Outcomes assessment

The primary endpoint of this trial was the incidence of grades 2 to 4 acute GVHD by day 100 posttransplant. Acute GVHD grade was scored weekly according to the modified Glucksberg criteria.20 Secondary outcomes included the safety and feasibility of vorinostat administration, incidence of infection (by day 30, 100, and 180), and relapse, nonrelapse mortality (NRM), overall survival, chronic GVHD requiring systemic therapy, and GVHD-free relapse-free survival (GRFS) at 1 year. Feasibility was defined as the successful administration of 60% or more of the planned vorinostat dose between days −10 to day 30. Adverse events were graded according to the NCI Common Terminology Criteria for Adverse Events version 4.01, and the likelihood of these events being related to vorinostat was determined. Dose modifications were designed with stringent criteria to avoid adverse toxicities.18 Supportive care therapies, including anti-infectives and blood product transfusions, were administered according to institutional guidelines. Neutrophil engraftment was defined as the first of 3 consecutive days in which the absolute neutrophil count was ≥500 cells/μL, and for platelet engraftment, as the first of 3 consecutive days in which the platelet count was ≥ 20 000 cells/μL without transfusion of platelets in the preceding 3 days. Primary engraftment failure was defined as an inability to achieve absolute neutrophil count ≥500 cells/μL within 28 days posttransplant. GRFS is a new composite endpoint that represents ideal post-HCT recovery (ie, absence of grade 3 to 4 acute GVHD, systemic therapy-requiring chronic GVHD, relapse, or death in the first year post-HCT).21 Participants who experienced any of these events in the first year post-HCT were censored for the GRFS endpoint on the date of diagnosis or occurrence of the first qualifying event.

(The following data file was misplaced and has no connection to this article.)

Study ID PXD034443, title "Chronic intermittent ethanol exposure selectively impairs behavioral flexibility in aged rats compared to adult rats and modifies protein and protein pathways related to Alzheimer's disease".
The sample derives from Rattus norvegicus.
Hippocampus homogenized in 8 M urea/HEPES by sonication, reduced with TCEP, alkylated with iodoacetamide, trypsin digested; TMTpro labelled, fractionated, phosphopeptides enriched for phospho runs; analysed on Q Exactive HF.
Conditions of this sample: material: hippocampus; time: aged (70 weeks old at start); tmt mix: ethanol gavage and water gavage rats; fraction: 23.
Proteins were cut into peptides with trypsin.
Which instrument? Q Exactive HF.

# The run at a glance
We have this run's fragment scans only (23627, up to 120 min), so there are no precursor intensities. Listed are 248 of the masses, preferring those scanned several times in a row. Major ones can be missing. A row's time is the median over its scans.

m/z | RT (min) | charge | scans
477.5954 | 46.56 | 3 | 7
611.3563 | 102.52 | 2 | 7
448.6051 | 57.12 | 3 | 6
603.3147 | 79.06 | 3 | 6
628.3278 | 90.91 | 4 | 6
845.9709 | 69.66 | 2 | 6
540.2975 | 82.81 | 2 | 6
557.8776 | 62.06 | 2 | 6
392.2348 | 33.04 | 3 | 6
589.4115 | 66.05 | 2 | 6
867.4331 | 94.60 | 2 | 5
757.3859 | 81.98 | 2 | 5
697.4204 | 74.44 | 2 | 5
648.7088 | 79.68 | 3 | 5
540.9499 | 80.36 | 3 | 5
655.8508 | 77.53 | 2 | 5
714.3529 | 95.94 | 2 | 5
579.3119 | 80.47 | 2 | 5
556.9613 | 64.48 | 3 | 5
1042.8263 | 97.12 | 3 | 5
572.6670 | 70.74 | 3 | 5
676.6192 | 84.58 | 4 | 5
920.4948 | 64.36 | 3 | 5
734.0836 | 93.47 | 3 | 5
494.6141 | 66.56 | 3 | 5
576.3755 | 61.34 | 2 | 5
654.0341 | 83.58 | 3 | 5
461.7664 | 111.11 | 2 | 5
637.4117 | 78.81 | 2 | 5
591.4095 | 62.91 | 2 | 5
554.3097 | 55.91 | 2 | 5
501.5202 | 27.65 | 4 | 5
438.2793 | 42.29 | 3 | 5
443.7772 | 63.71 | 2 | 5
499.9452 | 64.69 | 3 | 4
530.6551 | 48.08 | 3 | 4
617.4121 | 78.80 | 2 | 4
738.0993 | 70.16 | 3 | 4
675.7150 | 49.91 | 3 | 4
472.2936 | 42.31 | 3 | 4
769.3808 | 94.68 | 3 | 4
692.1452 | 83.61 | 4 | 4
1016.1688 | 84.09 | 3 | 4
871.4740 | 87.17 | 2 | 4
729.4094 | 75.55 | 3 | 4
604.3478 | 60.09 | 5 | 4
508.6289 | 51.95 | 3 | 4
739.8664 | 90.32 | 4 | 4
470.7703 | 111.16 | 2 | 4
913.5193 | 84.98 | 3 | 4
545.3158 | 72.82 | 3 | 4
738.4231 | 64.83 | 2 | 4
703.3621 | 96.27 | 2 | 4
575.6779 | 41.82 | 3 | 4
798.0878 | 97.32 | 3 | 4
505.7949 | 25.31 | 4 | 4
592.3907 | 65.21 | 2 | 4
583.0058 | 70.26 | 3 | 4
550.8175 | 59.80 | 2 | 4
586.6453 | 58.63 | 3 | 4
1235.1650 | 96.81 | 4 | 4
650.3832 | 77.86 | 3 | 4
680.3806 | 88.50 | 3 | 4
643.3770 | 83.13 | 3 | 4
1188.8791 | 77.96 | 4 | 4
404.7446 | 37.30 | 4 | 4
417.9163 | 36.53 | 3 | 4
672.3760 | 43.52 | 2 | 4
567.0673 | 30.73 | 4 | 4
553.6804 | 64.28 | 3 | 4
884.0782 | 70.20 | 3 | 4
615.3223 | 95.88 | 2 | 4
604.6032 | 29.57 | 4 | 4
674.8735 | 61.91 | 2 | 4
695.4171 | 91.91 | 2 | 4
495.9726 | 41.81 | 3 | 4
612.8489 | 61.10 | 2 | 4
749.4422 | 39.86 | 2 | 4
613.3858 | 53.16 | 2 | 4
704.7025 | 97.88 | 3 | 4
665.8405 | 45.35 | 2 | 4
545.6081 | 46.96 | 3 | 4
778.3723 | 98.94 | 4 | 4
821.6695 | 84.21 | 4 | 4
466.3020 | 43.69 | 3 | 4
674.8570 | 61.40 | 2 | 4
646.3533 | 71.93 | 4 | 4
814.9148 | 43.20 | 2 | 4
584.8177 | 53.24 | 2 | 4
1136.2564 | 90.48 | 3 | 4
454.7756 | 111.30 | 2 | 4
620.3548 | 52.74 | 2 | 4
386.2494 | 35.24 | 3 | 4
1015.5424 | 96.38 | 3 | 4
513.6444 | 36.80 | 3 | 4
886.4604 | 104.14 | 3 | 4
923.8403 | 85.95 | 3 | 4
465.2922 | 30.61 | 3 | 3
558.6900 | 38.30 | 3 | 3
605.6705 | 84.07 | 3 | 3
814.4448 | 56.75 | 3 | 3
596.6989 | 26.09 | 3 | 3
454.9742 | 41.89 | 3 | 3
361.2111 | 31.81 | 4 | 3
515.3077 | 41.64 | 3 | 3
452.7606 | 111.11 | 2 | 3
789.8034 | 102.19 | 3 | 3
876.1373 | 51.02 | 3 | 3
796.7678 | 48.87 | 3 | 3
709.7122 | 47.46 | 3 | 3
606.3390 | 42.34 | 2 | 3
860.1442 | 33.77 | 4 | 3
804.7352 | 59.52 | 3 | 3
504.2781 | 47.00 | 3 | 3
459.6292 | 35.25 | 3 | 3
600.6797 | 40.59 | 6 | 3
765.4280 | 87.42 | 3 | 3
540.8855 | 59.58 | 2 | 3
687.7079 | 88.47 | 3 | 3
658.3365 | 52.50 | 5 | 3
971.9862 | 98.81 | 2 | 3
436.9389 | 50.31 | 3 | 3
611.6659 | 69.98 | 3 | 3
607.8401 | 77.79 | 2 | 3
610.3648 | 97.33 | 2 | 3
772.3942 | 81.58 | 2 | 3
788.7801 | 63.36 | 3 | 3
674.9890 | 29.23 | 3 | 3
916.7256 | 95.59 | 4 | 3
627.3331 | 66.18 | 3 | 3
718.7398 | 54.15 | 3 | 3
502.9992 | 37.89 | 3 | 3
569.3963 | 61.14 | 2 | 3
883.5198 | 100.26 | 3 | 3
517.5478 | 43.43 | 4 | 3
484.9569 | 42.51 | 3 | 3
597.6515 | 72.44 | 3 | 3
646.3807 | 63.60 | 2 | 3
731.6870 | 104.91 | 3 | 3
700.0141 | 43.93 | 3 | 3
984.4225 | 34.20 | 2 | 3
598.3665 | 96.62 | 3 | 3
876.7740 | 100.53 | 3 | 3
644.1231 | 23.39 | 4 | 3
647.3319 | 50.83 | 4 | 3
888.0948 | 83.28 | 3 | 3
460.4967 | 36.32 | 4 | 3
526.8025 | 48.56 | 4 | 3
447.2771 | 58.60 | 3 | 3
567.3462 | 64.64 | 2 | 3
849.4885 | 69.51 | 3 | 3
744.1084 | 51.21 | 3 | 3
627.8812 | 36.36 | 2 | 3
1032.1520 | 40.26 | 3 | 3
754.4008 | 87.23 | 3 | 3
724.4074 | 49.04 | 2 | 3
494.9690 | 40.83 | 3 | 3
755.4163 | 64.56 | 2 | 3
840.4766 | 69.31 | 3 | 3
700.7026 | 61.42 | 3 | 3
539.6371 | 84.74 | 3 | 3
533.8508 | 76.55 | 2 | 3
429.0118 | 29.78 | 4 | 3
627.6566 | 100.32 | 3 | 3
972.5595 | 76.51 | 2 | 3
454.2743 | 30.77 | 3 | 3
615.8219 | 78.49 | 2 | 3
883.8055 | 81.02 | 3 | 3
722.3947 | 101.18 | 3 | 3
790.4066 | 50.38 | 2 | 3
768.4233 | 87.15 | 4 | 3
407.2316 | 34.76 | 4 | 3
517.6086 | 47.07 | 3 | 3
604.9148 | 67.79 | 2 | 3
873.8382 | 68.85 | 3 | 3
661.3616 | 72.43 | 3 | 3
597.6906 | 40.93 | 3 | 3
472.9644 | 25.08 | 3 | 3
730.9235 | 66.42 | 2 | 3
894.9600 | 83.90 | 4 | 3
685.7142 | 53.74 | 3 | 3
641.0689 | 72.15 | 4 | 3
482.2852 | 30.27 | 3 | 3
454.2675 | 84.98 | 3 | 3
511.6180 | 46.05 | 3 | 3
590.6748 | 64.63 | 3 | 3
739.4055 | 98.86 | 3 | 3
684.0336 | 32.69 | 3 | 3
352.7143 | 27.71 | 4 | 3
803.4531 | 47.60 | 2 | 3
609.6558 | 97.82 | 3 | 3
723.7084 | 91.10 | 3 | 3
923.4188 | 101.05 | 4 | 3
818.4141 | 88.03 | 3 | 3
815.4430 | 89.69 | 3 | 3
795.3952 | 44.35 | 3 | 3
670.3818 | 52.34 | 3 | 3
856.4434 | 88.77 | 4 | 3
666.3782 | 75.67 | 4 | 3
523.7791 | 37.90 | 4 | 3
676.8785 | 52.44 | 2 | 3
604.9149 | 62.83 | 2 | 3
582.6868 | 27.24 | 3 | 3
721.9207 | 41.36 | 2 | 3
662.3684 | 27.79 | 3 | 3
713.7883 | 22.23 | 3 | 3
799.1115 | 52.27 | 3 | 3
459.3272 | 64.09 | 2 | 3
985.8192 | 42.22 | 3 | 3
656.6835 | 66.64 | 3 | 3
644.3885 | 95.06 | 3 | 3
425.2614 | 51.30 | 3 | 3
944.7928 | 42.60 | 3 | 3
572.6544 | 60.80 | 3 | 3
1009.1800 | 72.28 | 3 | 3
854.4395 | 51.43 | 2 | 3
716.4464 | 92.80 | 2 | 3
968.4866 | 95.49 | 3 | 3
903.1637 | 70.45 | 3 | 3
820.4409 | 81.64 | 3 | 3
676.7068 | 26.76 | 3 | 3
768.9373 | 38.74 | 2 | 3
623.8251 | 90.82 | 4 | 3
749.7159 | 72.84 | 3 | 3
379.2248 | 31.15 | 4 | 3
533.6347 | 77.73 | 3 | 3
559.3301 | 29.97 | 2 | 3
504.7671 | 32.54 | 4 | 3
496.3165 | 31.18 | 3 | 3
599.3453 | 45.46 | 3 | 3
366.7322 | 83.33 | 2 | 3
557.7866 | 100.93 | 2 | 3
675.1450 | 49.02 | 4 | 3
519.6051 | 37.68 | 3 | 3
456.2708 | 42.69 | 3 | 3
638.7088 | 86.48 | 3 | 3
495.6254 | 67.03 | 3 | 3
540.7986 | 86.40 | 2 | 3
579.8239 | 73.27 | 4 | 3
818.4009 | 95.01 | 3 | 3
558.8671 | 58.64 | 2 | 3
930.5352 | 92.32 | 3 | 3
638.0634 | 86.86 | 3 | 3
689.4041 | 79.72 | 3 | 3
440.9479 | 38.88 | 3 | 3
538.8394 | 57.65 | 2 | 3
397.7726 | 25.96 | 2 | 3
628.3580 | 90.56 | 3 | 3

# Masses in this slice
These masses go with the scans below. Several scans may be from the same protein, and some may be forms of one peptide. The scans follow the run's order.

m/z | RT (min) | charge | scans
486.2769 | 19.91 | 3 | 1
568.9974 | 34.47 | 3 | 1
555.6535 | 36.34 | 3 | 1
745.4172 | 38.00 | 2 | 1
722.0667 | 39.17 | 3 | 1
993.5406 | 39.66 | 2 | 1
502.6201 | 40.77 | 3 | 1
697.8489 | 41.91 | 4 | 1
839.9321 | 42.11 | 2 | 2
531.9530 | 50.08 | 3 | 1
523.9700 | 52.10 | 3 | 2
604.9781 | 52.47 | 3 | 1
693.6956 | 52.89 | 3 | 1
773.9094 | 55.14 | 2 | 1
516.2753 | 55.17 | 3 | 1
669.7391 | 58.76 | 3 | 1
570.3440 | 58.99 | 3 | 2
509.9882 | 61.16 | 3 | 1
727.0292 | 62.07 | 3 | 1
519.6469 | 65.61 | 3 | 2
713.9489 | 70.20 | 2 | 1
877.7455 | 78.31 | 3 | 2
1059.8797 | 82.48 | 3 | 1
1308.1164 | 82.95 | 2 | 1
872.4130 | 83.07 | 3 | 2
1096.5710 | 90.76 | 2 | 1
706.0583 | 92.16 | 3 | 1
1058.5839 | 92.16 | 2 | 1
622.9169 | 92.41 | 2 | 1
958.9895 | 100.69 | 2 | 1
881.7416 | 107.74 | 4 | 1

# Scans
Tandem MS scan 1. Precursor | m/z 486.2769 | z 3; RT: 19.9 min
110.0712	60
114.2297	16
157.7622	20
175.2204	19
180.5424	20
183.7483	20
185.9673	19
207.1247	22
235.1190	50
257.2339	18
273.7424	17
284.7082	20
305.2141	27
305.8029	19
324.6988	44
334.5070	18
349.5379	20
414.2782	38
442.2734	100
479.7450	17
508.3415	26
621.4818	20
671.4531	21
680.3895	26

Correlative studies

The effect of vorinostat in vivo was evaluated by correlative laboratory studies of patients’ samples. Heparinized blood samples were collected coincident with routine blood draws on the participants. All samples were processed, frozen, and banked in the Core Immunology Laboratory at Michigan Medicine. Samples were batched and run simultaneously to maximize efficiency and enhance comparison of samples. For controls, cryopreserved blood samples were collected from 5 healthy donors and 36 historic patients who underwent URD HCT with the same myeloablative conditioning and who received tacrolimus and methotrexate for GVHD prophylaxis without vorinostat. Day 30 blood samples of study and control patients were analyzed.